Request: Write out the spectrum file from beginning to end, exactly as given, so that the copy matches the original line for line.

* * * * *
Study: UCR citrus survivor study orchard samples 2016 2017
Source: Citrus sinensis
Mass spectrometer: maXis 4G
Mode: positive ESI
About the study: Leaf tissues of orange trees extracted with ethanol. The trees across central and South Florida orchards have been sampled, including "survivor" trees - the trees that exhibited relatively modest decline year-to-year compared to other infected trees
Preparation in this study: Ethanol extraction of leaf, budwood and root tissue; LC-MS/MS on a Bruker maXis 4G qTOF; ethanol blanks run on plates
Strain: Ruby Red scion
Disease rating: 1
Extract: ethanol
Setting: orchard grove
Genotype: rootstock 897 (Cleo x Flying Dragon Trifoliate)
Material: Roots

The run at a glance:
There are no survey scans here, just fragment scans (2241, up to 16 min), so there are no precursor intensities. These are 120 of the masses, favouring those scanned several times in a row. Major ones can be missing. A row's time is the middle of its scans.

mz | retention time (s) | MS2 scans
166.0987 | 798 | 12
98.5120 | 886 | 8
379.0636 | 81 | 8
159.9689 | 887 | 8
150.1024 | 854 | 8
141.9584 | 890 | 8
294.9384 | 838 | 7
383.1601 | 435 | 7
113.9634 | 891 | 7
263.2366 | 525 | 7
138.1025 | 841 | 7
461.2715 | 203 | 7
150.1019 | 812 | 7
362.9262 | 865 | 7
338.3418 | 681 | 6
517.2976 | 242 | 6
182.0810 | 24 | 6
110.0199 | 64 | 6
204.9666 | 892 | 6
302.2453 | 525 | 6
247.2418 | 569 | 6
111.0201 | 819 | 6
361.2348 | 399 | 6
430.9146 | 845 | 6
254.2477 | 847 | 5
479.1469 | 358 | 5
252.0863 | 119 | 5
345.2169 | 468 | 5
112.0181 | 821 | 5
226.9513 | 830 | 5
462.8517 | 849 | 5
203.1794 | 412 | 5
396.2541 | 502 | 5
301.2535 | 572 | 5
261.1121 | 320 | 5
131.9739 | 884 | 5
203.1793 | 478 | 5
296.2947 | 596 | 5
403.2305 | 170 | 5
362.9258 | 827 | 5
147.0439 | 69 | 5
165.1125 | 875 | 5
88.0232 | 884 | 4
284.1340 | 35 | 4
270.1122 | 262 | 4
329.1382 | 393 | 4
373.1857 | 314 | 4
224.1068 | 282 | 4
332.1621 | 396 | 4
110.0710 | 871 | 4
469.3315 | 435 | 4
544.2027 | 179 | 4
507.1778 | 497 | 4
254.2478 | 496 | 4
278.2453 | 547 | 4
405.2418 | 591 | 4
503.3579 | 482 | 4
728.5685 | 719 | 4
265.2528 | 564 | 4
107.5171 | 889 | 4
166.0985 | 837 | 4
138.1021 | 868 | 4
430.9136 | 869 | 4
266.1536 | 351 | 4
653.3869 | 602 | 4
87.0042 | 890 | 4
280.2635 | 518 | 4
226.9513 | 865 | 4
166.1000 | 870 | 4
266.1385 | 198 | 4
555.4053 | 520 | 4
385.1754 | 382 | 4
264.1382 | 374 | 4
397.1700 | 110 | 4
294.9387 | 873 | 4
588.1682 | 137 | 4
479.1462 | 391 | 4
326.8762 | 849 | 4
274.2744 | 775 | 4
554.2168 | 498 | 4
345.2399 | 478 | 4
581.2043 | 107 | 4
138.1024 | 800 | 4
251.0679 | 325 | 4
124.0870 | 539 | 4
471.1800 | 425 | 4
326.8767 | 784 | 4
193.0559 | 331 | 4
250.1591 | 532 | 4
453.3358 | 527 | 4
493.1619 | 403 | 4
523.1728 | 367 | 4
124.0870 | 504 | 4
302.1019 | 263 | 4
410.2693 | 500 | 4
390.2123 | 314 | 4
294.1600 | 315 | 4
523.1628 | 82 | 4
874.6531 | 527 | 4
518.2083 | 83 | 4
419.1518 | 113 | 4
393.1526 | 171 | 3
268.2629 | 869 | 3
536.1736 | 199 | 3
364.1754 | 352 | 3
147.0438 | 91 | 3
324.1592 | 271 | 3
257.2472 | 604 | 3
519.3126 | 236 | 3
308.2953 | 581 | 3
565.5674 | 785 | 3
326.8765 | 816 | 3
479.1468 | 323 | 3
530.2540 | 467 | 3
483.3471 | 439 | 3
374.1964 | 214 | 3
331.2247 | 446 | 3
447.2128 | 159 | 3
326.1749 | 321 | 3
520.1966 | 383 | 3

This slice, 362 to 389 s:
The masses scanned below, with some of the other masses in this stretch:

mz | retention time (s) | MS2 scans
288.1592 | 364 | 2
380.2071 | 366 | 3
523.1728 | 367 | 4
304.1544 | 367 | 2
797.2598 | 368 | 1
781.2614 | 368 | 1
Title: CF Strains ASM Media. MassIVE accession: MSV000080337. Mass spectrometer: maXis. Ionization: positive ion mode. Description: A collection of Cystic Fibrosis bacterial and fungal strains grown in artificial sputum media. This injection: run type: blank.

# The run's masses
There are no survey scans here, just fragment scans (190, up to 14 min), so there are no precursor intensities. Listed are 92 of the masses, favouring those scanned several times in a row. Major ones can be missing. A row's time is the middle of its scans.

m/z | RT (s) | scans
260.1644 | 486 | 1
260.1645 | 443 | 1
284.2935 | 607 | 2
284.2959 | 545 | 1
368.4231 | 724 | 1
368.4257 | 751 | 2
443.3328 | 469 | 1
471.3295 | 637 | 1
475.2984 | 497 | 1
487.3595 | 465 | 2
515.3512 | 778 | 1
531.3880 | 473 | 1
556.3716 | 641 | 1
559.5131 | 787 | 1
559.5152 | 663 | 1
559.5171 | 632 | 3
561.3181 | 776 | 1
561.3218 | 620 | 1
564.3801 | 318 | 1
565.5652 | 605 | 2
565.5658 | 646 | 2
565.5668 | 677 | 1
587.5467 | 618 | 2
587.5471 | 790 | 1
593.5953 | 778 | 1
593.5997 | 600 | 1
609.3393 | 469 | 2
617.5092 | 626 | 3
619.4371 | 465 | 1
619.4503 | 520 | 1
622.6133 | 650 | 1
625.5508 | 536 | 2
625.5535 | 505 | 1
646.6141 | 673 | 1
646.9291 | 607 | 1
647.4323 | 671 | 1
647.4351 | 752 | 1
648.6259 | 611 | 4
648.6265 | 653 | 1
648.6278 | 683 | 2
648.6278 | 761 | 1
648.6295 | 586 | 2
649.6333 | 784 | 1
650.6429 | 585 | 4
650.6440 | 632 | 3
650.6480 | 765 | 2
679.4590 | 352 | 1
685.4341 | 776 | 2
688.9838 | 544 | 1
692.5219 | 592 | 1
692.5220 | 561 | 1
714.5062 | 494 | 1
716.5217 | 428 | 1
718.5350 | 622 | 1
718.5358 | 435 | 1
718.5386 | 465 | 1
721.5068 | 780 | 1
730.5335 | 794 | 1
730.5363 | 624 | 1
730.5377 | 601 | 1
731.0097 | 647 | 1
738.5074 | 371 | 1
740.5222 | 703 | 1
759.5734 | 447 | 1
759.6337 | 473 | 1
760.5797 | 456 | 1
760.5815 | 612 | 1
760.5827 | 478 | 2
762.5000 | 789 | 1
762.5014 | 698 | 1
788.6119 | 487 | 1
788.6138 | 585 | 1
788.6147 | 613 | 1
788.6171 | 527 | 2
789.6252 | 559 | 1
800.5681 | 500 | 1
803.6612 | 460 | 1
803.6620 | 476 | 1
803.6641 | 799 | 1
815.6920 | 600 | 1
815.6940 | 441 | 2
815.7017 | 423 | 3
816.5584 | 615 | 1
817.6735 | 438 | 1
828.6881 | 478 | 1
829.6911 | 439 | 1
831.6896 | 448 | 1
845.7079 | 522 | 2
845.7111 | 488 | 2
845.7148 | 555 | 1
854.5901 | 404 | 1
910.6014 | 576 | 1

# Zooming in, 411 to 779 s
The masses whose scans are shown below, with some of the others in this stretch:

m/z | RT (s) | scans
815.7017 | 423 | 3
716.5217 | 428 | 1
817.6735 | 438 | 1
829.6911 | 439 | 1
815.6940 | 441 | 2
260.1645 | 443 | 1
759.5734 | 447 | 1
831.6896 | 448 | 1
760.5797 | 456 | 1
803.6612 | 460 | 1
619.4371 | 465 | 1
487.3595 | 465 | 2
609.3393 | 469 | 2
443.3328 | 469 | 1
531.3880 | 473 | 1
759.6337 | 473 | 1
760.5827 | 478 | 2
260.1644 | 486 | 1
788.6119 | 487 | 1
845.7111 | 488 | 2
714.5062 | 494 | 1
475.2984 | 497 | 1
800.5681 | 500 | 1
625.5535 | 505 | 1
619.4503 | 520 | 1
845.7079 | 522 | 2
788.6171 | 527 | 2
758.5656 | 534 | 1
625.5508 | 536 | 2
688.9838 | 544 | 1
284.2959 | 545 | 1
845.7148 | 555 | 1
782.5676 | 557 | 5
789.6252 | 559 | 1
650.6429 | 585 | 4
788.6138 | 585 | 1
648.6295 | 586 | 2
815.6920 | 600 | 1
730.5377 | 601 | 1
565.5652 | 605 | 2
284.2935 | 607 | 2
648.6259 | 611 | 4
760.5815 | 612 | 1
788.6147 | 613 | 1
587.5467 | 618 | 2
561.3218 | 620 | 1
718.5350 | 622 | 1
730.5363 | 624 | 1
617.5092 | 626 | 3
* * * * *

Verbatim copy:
Study: UCR citrus survivor study orchard samples 2016 2017
Source: Citrus sinensis
Mass spectrometer: maXis 4G
Mode: positive ESI
About the study: Leaf tissues of orange trees extracted with ethanol. The trees across central and South Florida orchards have been sampled, including "survivor" trees - the trees that exhibited relatively modest decline year-to-year compared to other infected trees
Preparation in this study: Ethanol extraction of leaf, budwood and root tissue; LC-MS/MS on a Bruker maXis 4G qTOF; ethanol blanks run on plates
Strain: Ruby Red scion
Disease rating: 1
Extract: ethanol
Setting: orchard grove
Genotype: rootstock 897 (Cleo x Flying Dragon Trifoliate)
Material: Roots

The run at a glance:
There are no survey scans here, just fragment scans (2241, up to 16 min), so there are no precursor intensities. These are 120 of the masses, favouring those scanned several times in a row. Major ones can be missing. A row's time is the middle of its scans.

mz | retention time (s) | MS2 scans
166.0987 | 798 | 12
98.5120 | 886 | 8
379.0636 | 81 | 8
159.9689 | 887 | 8
150.1024 | 854 | 8
141.9584 | 890 | 8
294.9384 | 838 | 7
383.1601 | 435 | 7
113.9634 | 891 | 7
263.2366 | 525 | 7
138.1025 | 841 | 7
461.2715 | 203 | 7
150.1019 | 812 | 7
362.9262 | 865 | 7
338.3418 | 681 | 6
517.2976 | 242 | 6
182.0810 | 24 | 6
110.0199 | 64 | 6
204.9666 | 892 | 6
302.2453 | 525 | 6
247.2418 | 569 | 6
111.0201 | 819 | 6
361.2348 | 399 | 6
430.9146 | 845 | 6
254.2477 | 847 | 5
479.1469 | 358 | 5
252.0863 | 119 | 5
345.2169 | 468 | 5
112.0181 | 821 | 5
226.9513 | 830 | 5
462.8517 | 849 | 5
203.1794 | 412 | 5
396.2541 | 502 | 5
301.2535 | 572 | 5
261.1121 | 320 | 5
131.9739 | 884 | 5
203.1793 | 478 | 5
296.2947 | 596 | 5
403.2305 | 170 | 5
362.9258 | 827 | 5
147.0439 | 69 | 5
165.1125 | 875 | 5
88.0232 | 884 | 4
284.1340 | 35 | 4
270.1122 | 262 | 4
329.1382 | 393 | 4
373.1857 | 314 | 4
224.1068 | 282 | 4
332.1621 | 396 | 4
110.0710 | 871 | 4
469.3315 | 435 | 4
544.2027 | 179 | 4
507.1778 | 497 | 4
254.2478 | 496 | 4
278.2453 | 547 | 4
405.2418 | 591 | 4
503.3579 | 482 | 4
728.5685 | 719 | 4
265.2528 | 564 | 4
107.5171 | 889 | 4
166.0985 | 837 | 4
138.1021 | 868 | 4
430.9136 | 869 | 4
266.1536 | 351 | 4
653.3869 | 602 | 4
87.0042 | 890 | 4
280.2635 | 518 | 4
226.9513 | 865 | 4
166.1000 | 870 | 4
266.1385 | 198 | 4
555.4053 | 520 | 4
385.1754 | 382 | 4
264.1382 | 374 | 4
397.1700 | 110 | 4
294.9387 | 873 | 4
588.1682 | 137 | 4
479.1462 | 391 | 4
326.8762 | 849 | 4
274.2744 | 775 | 4
554.2168 | 498 | 4
345.2399 | 478 | 4
581.2043 | 107 | 4
138.1024 | 800 | 4
251.0679 | 325 | 4
124.0870 | 539 | 4
471.1800 | 425 | 4
326.8767 | 784 | 4
193.0559 | 331 | 4
250.1591 | 532 | 4
453.3358 | 527 | 4
493.1619 | 403 | 4
523.1728 | 367 | 4
124.0870 | 504 | 4
302.1019 | 263 | 4
410.2693 | 500 | 4
390.2123 | 314 | 4
294.1600 | 315 | 4
523.1628 | 82 | 4
874.6531 | 527 | 4
518.2083 | 83 | 4
419.1518 | 113 | 4
393.1526 | 171 | 3
268.2629 | 869 | 3
536.1736 | 199 | 3
364.1754 | 352 | 3
147.0438 | 91 | 3
324.1592 | 271 | 3
257.2472 | 604 | 3
519.3126 | 236 | 3
308.2953 | 581 | 3
565.5674 | 785 | 3
326.8765 | 816 | 3
479.1468 | 323 | 3
530.2540 | 467 | 3
483.3471 | 439 | 3
374.1964 | 214 | 3
331.2247 | 446 | 3
447.2128 | 159 | 3
326.1749 | 321 | 3
520.1966 | 383 | 3

This slice, 362 to 389 s:
The masses scanned below, with some of the other masses in this stretch:

mz | retention time (s) | MS2 scans
288.1592 | 364 | 2
380.2071 | 366 | 3
523.1728 | 367 | 4
304.1544 | 367 | 2
797.2598 | 368 | 1
781.2614 | 368 | 1
Title: CF Strains ASM Media. MassIVE accession: MSV000080337. Mass spectrometer: maXis. Ionization: positive ion mode. Description: A collection of Cystic Fibrosis bacterial and fungal strains grown in artificial sputum media. This injection: run type: blank.

# The run's masses
There are no survey scans here, just fragment scans (190, up to 14 min), so there are no precursor intensities. Listed are 92 of the masses, favouring those scanned several times in a row. Major ones can be missing. A row's time is the middle of its scans.

m/z | RT (s) | scans
260.1644 | 486 | 1
260.1645 | 443 | 1
284.2935 | 607 | 2
284.2959 | 545 | 1
368.4231 | 724 | 1
368.4257 | 751 | 2
443.3328 | 469 | 1
471.3295 | 637 | 1
475.2984 | 497 | 1
487.3595 | 465 | 2
515.3512 | 778 | 1
531.3880 | 473 | 1
556.3716 | 641 | 1
559.5131 | 787 | 1
559.5152 | 663 | 1
559.5171 | 632 | 3
561.3181 | 776 | 1
561.3218 | 620 | 1
564.3801 | 318 | 1
565.5652 | 605 | 2
565.5658 | 646 | 2
565.5668 | 677 | 1
587.5467 | 618 | 2
587.5471 | 790 | 1
593.5953 | 778 | 1
593.5997 | 600 | 1
609.3393 | 469 | 2
617.5092 | 626 | 3
619.4371 | 465 | 1
619.4503 | 520 | 1
622.6133 | 650 | 1
625.5508 | 536 | 2
625.5535 | 505 | 1
646.6141 | 673 | 1
646.9291 | 607 | 1
647.4323 | 671 | 1
647.4351 | 752 | 1
648.6259 | 611 | 4
648.6265 | 653 | 1
648.6278 | 683 | 2
648.6278 | 761 | 1
648.6295 | 586 | 2
649.6333 | 784 | 1
650.6429 | 585 | 4
650.6440 | 632 | 3
650.6480 | 765 | 2
679.4590 | 352 | 1
685.4341 | 776 | 2
688.9838 | 544 | 1
692.5219 | 592 | 1
692.5220 | 561 | 1
714.5062 | 494 | 1
716.5217 | 428 | 1
718.5350 | 622 | 1
718.5358 | 435 | 1
718.5386 | 465 | 1
721.5068 | 780 | 1
730.5335 | 794 | 1
730.5363 | 624 | 1
730.5377 | 601 | 1
731.0097 | 647 | 1
738.5074 | 371 | 1
740.5222 | 703 | 1
759.5734 | 447 | 1
759.6337 | 473 | 1
760.5797 | 456 | 1
760.5815 | 612 | 1
760.5827 | 478 | 2
762.5000 | 789 | 1
762.5014 | 698 | 1
788.6119 | 487 | 1
788.6138 | 585 | 1
788.6147 | 613 | 1
788.6171 | 527 | 2
789.6252 | 559 | 1
800.5681 | 500 | 1
803.6612 | 460 | 1
803.6620 | 476 | 1
803.6641 | 799 | 1
815.6920 | 600 | 1
815.6940 | 441 | 2
815.7017 | 423 | 3
816.5584 | 615 | 1
817.6735 | 438 | 1
828.6881 | 478 | 1
829.6911 | 439 | 1
831.6896 | 448 | 1
845.7079 | 522 | 2
845.7111 | 488 | 2
845.7148 | 555 | 1
854.5901 | 404 | 1
910.6014 | 576 | 1

# Zooming in, 411 to 779 s
The masses whose scans are shown below, with some of the others in this stretch:

m/z | RT (s) | scans
815.7017 | 423 | 3
716.5217 | 428 | 1
817.6735 | 438 | 1
829.6911 | 439 | 1
815.6940 | 441 | 2
260.1645 | 443 | 1
759.5734 | 447 | 1
831.6896 | 448 | 1
760.5797 | 456 | 1
803.6612 | 460 | 1
619.4371 | 465 | 1
487.3595 | 465 | 2
609.3393 | 469 | 2
443.3328 | 469 | 1
531.3880 | 473 | 1
759.6337 | 473 | 1
760.5827 | 478 | 2
260.1644 | 486 | 1
788.6119 | 487 | 1
845.7111 | 488 | 2
714.5062 | 494 | 1
475.2984 | 497 | 1
800.5681 | 500 | 1
625.5535 | 505 | 1
619.4503 | 520 | 1
845.7079 | 522 | 2
788.6171 | 527 | 2
758.5656 | 534 | 1
625.5508 | 536 | 2
688.9838 | 544 | 1
284.2959 | 545 | 1
845.7148 | 555 | 1
782.5676 | 557 | 5
789.6252 | 559 | 1
650.6429 | 585 | 4
788.6138 | 585 | 1
648.6295 | 586 | 2
815.6920 | 600 | 1
730.5377 | 601 | 1
565.5652 | 605 | 2
284.2935 | 607 | 2
648.6259 | 611 | 4
760.5815 | 612 | 1
788.6147 | 613 | 1
587.5467 | 618 | 2
561.3218 | 620 | 1
718.5350 | 622 | 1
730.5363 | 624 | 1
617.5092 | 626 | 3